1. home
  2. Blogs
  3. Daily Articles

Custodial Violence in India GS: 2 "EMPOWER IAS"

In news:

  • The Supreme Court has asked for government’s response pertaining to implementation of Section 176(1A) of the CrPc, which calls for a mandatory judicial inquiry related to incidents of death, disappearance, rape etc in police and judicial custody.



  • With the death of Taslim and Gufran(April, 2019) who died in police custody in Dumra, Sitamarhi district of Bihar, the issue presses for a redressal at the earliest.
  • The National Human Rights Commission has recorded 24,043 custodial violence from the time Section 176(1A) has come into existence till date.
  • It has been alleged that judicial inquiry has not been conducted in about 80% of the such recorded cases of custodial violence, as per the NCRB reports during this period.
  • India is a signatory to UN convention against Torture, but it hasn’tt ratified it yet.
  • In 2010, Prevention of Torture Bill was introduced in Parliament but it got it lapsed with the 15th Lok Sabha getting dissolved in 2014.
  • Given the poor state of prison in India faces a tough challenge in extradition of criminals from various countries accused of offences such as economic offences,criminal conspiracy, sexual offences, etc.


Types of Custodial Violence

  • There are different methods to bring or commit custodial violence which is applied to bring the desired results by the government agencies.


Physiological Violence:

  • By communication techniques in which the victim is given wrong information and is tortured mentally.
  •  By compulsion or coercion where the victim is compelled or coerced to perform activities or to witness actions that torture him mentally. Forcing the victim to violate social taboos or forcing to witness torture of other victims etc.
  • By depriving the victim the basic needs like water, food, sleep and toilet facilities which results into disorientation and confusion.
  •  Pharmacological techniques like use of various drugs to facilitate torture of the victim to mask the effect of torture and also as a means of torture.
  •  Threats and humiliations which are directed towards persons in custody or their family members or friends.


Physical Violence:

  • Causing disfiguration and exhaustion.
  • Causing torture to such an extent that the victim feels fear of immediate death.
  • Forcing the victims to sleep on damp floor.
  • Making the children stay naked in extreme cold weather or under the sun in temperature for more than 30 degrees.
  • Scratches and cuts are made on different parts of the body with sharp objects.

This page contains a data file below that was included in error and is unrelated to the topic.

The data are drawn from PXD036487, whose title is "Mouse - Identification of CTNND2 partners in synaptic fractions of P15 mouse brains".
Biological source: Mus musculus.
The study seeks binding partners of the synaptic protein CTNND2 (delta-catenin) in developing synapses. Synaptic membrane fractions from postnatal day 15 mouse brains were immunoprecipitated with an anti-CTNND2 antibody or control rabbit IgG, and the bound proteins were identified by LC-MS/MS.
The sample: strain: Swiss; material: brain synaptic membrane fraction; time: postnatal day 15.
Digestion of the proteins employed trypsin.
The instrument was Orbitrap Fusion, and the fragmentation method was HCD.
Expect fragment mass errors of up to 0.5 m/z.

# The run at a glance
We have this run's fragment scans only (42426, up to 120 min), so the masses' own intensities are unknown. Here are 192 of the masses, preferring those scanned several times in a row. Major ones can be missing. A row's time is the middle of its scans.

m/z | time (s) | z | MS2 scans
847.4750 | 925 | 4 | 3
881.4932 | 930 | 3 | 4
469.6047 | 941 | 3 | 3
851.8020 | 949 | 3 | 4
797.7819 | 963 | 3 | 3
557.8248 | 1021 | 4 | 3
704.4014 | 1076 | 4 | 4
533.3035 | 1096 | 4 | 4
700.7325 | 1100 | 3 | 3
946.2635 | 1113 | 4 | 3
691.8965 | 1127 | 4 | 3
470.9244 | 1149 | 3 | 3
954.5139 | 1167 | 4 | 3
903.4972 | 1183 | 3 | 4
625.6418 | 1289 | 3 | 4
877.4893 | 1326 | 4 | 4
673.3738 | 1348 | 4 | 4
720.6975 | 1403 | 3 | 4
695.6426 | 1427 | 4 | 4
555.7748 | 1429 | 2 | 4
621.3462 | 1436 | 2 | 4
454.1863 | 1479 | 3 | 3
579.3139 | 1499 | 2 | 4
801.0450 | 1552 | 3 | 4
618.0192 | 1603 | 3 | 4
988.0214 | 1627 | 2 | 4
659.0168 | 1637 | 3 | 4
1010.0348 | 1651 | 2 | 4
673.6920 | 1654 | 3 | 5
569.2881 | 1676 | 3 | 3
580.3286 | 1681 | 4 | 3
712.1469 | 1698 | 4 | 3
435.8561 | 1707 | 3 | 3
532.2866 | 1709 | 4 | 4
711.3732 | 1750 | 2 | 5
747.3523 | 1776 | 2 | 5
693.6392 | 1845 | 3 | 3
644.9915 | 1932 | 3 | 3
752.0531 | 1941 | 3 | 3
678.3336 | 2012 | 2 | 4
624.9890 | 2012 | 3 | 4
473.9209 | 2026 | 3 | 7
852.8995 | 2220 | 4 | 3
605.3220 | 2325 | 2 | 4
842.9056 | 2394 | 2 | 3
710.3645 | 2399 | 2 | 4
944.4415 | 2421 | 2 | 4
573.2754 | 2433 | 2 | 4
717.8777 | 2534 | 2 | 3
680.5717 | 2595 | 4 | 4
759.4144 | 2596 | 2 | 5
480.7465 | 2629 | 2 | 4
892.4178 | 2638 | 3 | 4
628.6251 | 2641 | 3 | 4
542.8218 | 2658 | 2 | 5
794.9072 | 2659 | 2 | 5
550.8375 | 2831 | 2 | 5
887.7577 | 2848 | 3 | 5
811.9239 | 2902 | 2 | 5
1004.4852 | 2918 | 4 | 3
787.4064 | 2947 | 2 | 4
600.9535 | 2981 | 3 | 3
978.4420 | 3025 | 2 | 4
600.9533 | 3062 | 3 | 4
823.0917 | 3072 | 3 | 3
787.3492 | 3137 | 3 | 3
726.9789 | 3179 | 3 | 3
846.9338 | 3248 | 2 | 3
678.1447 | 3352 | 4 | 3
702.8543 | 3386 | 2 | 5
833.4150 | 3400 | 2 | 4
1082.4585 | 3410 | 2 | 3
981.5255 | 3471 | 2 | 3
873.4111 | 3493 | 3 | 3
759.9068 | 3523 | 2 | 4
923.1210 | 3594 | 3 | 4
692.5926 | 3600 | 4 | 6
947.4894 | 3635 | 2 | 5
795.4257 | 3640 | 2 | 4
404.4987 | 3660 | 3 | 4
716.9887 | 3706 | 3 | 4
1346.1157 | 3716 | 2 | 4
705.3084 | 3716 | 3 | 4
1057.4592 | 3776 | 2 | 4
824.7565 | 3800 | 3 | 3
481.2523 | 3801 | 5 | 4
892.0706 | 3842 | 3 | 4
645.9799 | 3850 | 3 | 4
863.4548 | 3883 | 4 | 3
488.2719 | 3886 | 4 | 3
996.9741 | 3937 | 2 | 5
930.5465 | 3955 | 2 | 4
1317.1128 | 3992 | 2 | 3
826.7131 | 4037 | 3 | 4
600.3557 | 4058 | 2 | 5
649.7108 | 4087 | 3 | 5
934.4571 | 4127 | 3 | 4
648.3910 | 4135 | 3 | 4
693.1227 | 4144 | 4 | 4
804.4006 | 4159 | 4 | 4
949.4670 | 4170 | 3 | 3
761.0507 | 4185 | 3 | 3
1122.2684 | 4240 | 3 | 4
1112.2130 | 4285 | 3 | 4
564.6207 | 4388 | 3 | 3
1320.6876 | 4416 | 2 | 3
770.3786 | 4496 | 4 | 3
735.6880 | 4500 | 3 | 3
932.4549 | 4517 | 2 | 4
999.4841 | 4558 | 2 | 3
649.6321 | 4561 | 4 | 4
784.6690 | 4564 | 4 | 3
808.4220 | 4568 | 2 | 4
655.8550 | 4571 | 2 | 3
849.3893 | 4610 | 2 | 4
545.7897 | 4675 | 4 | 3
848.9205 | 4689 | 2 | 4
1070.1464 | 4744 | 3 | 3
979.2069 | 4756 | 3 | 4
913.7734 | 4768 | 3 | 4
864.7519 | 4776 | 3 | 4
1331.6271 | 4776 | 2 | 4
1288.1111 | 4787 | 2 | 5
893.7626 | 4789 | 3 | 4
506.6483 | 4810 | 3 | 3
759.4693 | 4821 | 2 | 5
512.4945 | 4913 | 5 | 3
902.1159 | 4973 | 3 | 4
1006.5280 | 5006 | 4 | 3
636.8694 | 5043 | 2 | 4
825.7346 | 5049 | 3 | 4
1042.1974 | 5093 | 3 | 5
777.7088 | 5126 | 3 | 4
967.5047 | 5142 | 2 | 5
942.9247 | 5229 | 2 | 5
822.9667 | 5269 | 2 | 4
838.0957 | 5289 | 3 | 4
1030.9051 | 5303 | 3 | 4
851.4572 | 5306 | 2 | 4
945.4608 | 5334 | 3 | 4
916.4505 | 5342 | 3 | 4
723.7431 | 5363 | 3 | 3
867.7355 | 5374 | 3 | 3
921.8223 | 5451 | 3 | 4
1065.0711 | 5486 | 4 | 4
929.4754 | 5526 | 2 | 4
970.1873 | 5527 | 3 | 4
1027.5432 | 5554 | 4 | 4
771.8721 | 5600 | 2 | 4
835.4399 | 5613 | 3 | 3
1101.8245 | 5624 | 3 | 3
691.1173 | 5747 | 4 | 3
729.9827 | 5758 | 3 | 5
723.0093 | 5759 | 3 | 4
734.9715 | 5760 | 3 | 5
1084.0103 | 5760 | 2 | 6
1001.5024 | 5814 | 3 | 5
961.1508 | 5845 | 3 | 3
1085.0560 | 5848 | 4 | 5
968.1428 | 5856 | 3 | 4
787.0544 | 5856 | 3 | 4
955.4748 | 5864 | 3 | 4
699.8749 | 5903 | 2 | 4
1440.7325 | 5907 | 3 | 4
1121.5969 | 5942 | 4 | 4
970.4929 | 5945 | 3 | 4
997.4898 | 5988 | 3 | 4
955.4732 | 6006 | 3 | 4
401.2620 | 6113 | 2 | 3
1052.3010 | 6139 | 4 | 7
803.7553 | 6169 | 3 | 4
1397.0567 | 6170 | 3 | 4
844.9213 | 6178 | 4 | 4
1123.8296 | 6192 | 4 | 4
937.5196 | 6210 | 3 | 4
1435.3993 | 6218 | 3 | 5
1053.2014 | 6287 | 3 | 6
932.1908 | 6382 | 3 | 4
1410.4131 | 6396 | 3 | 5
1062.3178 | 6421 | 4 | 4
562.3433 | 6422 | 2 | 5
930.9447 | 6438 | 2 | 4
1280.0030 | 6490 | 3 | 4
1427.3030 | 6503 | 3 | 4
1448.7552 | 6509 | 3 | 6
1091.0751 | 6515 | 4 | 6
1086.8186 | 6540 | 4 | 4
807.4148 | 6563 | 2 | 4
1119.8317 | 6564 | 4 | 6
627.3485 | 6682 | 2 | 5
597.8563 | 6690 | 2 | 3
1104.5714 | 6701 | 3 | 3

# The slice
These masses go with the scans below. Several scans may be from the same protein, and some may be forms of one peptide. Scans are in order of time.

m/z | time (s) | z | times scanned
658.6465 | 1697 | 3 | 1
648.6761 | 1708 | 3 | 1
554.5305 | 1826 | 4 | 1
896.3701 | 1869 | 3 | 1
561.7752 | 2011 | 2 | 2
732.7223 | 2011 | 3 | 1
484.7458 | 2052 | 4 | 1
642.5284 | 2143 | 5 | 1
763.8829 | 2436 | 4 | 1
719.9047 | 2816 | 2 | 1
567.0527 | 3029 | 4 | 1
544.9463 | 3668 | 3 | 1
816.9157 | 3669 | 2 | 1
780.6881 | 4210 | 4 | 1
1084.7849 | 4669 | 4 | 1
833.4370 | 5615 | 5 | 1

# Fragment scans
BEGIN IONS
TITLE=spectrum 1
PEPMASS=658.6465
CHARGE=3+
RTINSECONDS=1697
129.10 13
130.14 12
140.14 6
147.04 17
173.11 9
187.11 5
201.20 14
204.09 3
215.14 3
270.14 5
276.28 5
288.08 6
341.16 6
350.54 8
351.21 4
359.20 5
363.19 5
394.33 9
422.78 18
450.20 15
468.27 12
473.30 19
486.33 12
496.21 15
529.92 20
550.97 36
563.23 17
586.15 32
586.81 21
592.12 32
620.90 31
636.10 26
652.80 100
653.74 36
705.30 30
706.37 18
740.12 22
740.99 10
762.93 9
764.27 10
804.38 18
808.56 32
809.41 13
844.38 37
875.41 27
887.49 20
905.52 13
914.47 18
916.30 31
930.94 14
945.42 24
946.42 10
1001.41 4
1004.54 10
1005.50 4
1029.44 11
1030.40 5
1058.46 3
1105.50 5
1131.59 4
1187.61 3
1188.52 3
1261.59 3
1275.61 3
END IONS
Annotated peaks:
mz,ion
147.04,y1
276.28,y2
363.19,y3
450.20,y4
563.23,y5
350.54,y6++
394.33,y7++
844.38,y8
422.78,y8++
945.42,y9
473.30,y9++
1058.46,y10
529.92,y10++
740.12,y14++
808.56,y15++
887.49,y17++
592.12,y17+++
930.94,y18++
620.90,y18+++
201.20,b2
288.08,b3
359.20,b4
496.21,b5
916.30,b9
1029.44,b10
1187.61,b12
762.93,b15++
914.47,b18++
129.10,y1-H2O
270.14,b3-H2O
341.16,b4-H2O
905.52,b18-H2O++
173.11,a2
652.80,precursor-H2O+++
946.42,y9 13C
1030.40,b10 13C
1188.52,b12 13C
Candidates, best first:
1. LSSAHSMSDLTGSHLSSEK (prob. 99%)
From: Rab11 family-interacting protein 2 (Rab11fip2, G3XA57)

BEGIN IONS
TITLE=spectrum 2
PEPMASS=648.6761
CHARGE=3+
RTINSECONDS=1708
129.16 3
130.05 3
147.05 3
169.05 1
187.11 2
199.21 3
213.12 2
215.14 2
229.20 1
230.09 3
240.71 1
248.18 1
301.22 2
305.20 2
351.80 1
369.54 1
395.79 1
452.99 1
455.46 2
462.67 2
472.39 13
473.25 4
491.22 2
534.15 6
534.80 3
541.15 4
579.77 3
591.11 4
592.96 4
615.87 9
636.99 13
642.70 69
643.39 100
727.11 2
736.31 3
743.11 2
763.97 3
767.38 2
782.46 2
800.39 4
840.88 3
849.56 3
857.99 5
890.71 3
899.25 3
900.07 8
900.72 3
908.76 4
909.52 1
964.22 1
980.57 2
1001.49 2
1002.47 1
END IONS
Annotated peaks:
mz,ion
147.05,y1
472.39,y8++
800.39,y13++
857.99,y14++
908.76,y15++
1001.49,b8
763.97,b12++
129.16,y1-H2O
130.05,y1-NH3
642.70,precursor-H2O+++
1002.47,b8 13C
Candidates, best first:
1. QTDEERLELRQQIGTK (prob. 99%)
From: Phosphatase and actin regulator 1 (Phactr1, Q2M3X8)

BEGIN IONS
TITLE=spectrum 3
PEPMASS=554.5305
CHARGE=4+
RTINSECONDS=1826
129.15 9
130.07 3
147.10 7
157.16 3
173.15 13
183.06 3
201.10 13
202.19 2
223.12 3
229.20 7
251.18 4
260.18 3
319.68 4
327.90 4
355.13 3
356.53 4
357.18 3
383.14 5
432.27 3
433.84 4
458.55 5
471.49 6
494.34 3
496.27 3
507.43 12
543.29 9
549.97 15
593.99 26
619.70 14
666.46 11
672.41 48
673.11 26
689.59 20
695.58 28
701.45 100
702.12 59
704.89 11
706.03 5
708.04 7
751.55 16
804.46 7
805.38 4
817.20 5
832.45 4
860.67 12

• Use of irritants like chili powder, table salts etc. are applied on delicate parts or on open wounds.

Sexual Violence:

  • Sexual violence has great social and psychological impact in the minds of its victims. It may start with verbal sexual abuse and humiliation targeting victims’ dignity.
  • It results into rape or sodomy. The violators or the perpetrators of this crime keep devising new means and methods according to their own mental aptitude and imagination to break the resistance of the subject quickly as well as to satiate his/her own urges.


 Custodial Violence in India:

  • It is a major issue of human rights concern and one of the root obstacles to democracy and the development of human well being in contemporary societies. 
  • The term includes all types of physical and mental torture inflicted upon a person in police custody.  It is a crime against humanity and a violation of human rights. 
  • The practice of custodial violence in developing countries like India, is, however, more difficult and complex.  A large number of cases of police brutality take place not because of individual aberration, but because of systematic compulsions
  • Statistics:  In its publication, Human Rights Watch Report has said that 97 people died in police custody and there was not a single known case in the past five years in which a police officer had been convicted for a custodial death. 


Need for a law to quite custodial cruelty:

  • Custodial violence continues to be prevalent in India.
  • The recent example of a bus conductor being forced to confess to murdering a schoolchild is a pointer to the use of torture as an investigative tool among policemen.
  • So far, neither the Indian Penal Code nor the Code of Criminal Procedure Code specifically or comprehensively addresses custodial torture.
  • Though India had signed the U.N. Convention Against Torture in 1997, it is yet to ratify it.
  • Efforts to bring a standalone law against torture had lapsed.
  • The National Human Rights Commission (NHRC) has been strongly urging the government to recognise torture as a separate crime and codify the punishment in a separate penal law.
  • The ratification by India will improve its image as a responsible & a liberal nation & will also improve cooperation in criminal matters.
  • It would be in the national interest .
  • It will help in protecting of human rights.


Issues involved in custodial tortures:

  • Misuse: There have been multiple cases of custodial tortures, deaths enforced disappearances, intimidation of opponents and activists. The problem of torture is also faced by bonded labourers, trafficked women and
  • Mental illness: In several cases torture has led to mental illness among captives where state should be held responsible for their condition.
  • Ethics of torture: There arises a complex question of ethics of human right of an individual versus the security where its not easy to take a completely black or white position.


Protections Under Indian Laws:

Constitutional Provisions

  • Article 20 of the constitution are directly relevant to the criminal process. 
  • Article 20(1): Article 20(1) prohibits the retrospective operation of penal legislations.
  • Article 20(2): Article 20(2) guards against double jeopardy for the same offense. 
  • Article 20(3): Article 20(3) provides that no person accused of any offense shall be compelled to be a witness against himself.